Figure 2
figure2

Mutation in CUL4B observed in the present X-linked ID (XLID) case. (a) Partial sequence chromatograms of exon 22 of CUL4B in a patient and his mother. Red arrowheads denote the mutated base. The DNA and corresponding amino acid sequences of the wild-type and mutant CUL4B alleles are also shown. (b) A schematic representation of the CUL4B protein (top) and multiple alignment of the CUL4B amino acid sequences within the CULLIN-1 cullin family signature (bottom). Arrowheads denote the mutated amino acid. Amino acids that did not match those in Homo sapiens are shaded.

CUL4B has been reported to be frequently mutated as detected by targeted exome sequencing analysis investigating individuals with undiagnosed ID and XLID, who previously tested negative for mutations and pathogenic copy number aberrations in a subset of known ID-related genes by Sanger sequencing.9,18 Although the clinical phenotype may be retrospectively consistent with observations in previous reports, a clinical diagnosis of Cabezas syndrome could not be offered even by experienced clinical geneticists because of the lack of certain clinical features. Badura-Stronka et al.10 proposed screening for mutations in CUL4B in males with ID, severe speech impairment and primary intention tremor, but many clinical features of Cabezas syndrome, including a wide range of cerebral malformations in neuroimaging examination, are also common among individuals with ID. Indeed, in most of the reported cases, the clinical diagnosis of Cabezas syndrome was established following the identification of genetic defects in CUL4B,35,8,9,11,18 suggesting that Cabezas syndrome is clinically underdiagnosed.12 Therefore, individuals affected with Cabezas syndrome may remain undiagnosed through conventional means of sequencing genes other than CUL4B that are more specific to other ID syndromes evoked by the patient phenotype.9 Molecular diagnosis by this genome-first approach using targeted high-throughput NGS in undiagnosed ID cases may be crucially important for providing appropriate therapeutic options and optimized healthcare in patients through facilitating the differential diagnosis of this syndrome and related diseases involving ID in a cost-effective manner. In addition, a correct diagnosis through this diagnostic approach is useful for establishing recurrence risks and providing appropriate genetic counseling to the family.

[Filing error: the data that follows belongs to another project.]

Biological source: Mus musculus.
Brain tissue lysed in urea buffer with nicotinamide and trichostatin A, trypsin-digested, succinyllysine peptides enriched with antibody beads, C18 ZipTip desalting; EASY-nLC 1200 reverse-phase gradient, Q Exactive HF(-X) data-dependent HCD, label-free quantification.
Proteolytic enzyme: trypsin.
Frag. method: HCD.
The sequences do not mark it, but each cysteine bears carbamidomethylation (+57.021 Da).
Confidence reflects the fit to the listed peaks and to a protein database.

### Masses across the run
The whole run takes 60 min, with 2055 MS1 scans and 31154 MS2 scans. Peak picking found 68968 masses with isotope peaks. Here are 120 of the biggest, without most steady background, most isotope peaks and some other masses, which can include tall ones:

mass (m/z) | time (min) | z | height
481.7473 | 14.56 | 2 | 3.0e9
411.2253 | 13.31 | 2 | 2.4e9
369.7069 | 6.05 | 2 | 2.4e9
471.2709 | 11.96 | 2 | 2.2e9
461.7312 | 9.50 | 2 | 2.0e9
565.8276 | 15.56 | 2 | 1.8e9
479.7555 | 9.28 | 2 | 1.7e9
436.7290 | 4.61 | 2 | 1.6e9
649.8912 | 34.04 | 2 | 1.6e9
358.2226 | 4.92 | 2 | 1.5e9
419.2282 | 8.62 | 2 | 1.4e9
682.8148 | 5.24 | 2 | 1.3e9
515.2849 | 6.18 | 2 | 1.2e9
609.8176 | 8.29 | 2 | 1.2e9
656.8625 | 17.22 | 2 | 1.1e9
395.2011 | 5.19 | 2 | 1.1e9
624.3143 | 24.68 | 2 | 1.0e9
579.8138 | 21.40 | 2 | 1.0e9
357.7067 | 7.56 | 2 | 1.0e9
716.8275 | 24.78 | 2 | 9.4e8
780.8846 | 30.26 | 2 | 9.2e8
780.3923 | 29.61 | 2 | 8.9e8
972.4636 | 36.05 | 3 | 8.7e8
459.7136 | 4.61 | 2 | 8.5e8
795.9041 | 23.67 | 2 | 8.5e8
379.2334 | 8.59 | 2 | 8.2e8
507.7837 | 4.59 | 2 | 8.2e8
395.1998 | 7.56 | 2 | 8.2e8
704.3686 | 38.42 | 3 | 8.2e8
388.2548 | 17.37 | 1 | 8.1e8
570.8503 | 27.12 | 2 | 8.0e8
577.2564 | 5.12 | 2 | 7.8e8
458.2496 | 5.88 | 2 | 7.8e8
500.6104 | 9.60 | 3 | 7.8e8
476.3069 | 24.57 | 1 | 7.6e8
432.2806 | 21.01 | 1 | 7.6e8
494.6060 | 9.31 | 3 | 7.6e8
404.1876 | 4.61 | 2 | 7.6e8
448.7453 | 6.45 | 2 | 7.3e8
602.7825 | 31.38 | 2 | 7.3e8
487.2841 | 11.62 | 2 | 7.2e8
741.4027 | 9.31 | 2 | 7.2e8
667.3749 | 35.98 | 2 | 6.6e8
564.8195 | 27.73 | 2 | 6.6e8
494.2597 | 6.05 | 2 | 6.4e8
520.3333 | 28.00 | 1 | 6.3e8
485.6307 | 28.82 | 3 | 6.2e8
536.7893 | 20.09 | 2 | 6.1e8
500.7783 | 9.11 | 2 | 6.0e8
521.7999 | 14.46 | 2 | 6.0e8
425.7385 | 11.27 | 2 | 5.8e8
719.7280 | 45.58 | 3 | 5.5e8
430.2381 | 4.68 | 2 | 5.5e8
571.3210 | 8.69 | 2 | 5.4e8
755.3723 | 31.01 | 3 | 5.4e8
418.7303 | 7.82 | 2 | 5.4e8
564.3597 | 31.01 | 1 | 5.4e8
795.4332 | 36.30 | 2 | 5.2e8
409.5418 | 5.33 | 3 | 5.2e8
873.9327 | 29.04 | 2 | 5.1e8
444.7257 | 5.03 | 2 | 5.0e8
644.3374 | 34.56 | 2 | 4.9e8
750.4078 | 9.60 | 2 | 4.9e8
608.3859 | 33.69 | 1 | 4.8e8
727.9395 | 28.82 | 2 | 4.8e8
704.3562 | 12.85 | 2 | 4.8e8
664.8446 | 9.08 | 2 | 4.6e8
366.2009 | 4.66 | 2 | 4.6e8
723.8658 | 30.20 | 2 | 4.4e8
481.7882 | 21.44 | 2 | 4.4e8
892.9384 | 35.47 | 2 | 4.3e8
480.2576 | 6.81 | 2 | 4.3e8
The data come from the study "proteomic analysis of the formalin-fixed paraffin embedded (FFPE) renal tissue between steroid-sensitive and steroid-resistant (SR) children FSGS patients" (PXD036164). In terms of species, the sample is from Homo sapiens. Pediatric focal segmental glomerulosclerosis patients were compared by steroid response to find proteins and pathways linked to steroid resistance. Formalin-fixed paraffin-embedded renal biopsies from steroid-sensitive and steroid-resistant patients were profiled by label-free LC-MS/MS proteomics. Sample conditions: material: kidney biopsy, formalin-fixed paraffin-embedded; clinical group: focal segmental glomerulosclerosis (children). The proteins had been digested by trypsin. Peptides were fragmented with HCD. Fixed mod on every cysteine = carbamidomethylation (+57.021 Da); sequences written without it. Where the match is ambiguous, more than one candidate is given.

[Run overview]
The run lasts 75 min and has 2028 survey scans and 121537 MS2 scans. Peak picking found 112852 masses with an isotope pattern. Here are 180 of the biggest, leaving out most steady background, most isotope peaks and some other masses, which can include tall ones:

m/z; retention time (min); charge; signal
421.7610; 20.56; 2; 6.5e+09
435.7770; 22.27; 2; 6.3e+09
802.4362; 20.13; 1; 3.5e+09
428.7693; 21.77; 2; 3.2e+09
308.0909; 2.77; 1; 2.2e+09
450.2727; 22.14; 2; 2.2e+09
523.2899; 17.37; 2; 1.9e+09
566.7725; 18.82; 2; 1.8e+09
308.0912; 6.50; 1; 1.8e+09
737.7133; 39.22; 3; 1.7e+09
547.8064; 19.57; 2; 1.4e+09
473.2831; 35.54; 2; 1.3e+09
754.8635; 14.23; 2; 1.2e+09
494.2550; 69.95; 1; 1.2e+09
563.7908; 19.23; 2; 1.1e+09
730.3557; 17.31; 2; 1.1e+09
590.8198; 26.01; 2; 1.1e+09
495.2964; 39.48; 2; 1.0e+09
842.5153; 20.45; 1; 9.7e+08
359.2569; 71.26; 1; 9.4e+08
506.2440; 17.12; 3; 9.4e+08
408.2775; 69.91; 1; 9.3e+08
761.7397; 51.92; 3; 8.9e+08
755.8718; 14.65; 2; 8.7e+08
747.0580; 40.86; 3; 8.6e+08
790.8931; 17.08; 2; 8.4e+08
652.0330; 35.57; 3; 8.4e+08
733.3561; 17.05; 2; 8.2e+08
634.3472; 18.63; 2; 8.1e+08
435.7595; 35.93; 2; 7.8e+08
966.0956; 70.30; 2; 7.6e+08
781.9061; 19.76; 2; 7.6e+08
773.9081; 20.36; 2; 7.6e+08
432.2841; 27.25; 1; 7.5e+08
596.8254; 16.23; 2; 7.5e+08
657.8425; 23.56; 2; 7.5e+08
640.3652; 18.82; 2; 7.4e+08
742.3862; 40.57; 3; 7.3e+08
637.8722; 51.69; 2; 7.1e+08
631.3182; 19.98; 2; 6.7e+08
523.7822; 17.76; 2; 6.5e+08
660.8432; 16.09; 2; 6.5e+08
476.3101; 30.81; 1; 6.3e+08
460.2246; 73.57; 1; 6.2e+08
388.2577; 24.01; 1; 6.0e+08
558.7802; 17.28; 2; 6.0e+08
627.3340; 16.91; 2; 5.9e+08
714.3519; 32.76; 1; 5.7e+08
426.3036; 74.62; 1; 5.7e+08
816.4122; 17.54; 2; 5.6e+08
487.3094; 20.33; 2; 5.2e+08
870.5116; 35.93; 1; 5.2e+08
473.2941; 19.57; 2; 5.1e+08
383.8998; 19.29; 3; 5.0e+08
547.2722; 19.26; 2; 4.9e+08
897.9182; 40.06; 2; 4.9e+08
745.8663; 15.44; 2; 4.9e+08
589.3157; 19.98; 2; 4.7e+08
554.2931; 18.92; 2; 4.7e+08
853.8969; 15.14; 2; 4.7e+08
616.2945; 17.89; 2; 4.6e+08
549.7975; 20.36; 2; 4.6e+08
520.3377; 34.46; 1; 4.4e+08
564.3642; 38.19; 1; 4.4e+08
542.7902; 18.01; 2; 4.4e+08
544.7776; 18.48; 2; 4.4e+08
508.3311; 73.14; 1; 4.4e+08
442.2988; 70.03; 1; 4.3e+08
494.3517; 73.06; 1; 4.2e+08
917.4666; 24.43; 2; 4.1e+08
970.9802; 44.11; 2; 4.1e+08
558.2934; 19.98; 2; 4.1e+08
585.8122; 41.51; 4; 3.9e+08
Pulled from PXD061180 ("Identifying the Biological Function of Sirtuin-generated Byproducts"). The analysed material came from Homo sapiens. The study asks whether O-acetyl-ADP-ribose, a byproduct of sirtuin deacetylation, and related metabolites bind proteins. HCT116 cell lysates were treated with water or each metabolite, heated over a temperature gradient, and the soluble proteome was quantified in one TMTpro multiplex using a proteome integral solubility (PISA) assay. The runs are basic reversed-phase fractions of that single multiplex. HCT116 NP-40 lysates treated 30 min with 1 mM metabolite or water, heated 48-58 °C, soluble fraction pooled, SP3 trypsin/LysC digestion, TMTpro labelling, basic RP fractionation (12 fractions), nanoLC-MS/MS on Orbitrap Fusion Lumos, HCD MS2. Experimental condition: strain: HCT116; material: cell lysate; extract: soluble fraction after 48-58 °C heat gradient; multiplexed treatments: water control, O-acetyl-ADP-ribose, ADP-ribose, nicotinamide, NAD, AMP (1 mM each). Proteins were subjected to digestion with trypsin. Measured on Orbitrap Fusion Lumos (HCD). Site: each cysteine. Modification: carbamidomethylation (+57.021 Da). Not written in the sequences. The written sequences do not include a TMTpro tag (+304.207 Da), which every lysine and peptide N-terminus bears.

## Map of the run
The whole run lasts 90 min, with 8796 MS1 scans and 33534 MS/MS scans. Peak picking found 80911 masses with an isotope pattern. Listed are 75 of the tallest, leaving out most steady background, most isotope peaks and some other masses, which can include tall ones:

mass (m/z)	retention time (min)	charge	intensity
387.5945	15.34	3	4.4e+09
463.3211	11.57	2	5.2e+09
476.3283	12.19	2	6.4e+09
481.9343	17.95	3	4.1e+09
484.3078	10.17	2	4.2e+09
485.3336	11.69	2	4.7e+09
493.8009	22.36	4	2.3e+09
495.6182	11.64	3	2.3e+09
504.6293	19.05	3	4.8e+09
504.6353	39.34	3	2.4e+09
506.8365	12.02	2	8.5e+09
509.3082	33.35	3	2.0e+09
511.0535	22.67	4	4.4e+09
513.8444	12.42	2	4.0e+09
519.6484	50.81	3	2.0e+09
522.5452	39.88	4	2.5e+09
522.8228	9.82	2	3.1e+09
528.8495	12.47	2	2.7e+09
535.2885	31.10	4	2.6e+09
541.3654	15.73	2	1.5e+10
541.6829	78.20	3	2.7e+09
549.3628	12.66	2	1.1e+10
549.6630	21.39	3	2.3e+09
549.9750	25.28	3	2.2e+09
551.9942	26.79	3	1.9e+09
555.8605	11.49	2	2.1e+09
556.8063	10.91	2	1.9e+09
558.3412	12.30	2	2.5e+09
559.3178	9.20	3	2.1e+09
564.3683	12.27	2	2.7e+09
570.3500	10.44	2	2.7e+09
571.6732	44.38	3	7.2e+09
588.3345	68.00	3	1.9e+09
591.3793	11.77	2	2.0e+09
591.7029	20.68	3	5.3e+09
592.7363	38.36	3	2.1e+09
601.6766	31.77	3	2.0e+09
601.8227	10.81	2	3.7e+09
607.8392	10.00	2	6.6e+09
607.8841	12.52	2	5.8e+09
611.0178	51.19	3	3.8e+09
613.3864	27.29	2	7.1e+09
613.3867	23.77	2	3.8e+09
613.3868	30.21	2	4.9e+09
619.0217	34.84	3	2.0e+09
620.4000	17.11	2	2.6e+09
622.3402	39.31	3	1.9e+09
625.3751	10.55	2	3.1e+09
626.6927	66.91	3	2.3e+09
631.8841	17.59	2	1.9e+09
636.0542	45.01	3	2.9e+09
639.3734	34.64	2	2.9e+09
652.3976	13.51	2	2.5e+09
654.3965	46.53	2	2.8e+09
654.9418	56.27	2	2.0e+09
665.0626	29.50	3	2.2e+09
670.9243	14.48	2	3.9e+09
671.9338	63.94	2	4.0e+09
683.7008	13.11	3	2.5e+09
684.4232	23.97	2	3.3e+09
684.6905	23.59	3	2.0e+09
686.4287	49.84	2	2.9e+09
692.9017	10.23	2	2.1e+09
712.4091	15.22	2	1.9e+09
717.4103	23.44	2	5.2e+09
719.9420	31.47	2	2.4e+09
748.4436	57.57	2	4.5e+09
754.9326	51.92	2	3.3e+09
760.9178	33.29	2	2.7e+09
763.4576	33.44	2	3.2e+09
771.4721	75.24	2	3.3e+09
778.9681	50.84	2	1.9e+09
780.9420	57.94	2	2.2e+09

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Acknowledgements

The authors thank the patient and his family for their participation in this study. Parts of this work were performed at the Cooperative Research Project Program of the Medical Institute of Bioregulation, Kyushu University. This work was supported by JSPS KAKENHI grant numbers 26293304 (I.I.), 16K15618 (I.I.) and 15K19620 (T.N.) from the Ministry of Education, Culture, Sports, Science and Technology, Japan.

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Okamoto, N., Watanabe, M., Naruto, T. et al. Genome-first approach diagnosed Cabezas syndrome via novel CUL4B mutation detection. Hum Genome Var 4, 16045 (2017). https://doi.org/10.1038/hgv.2016.45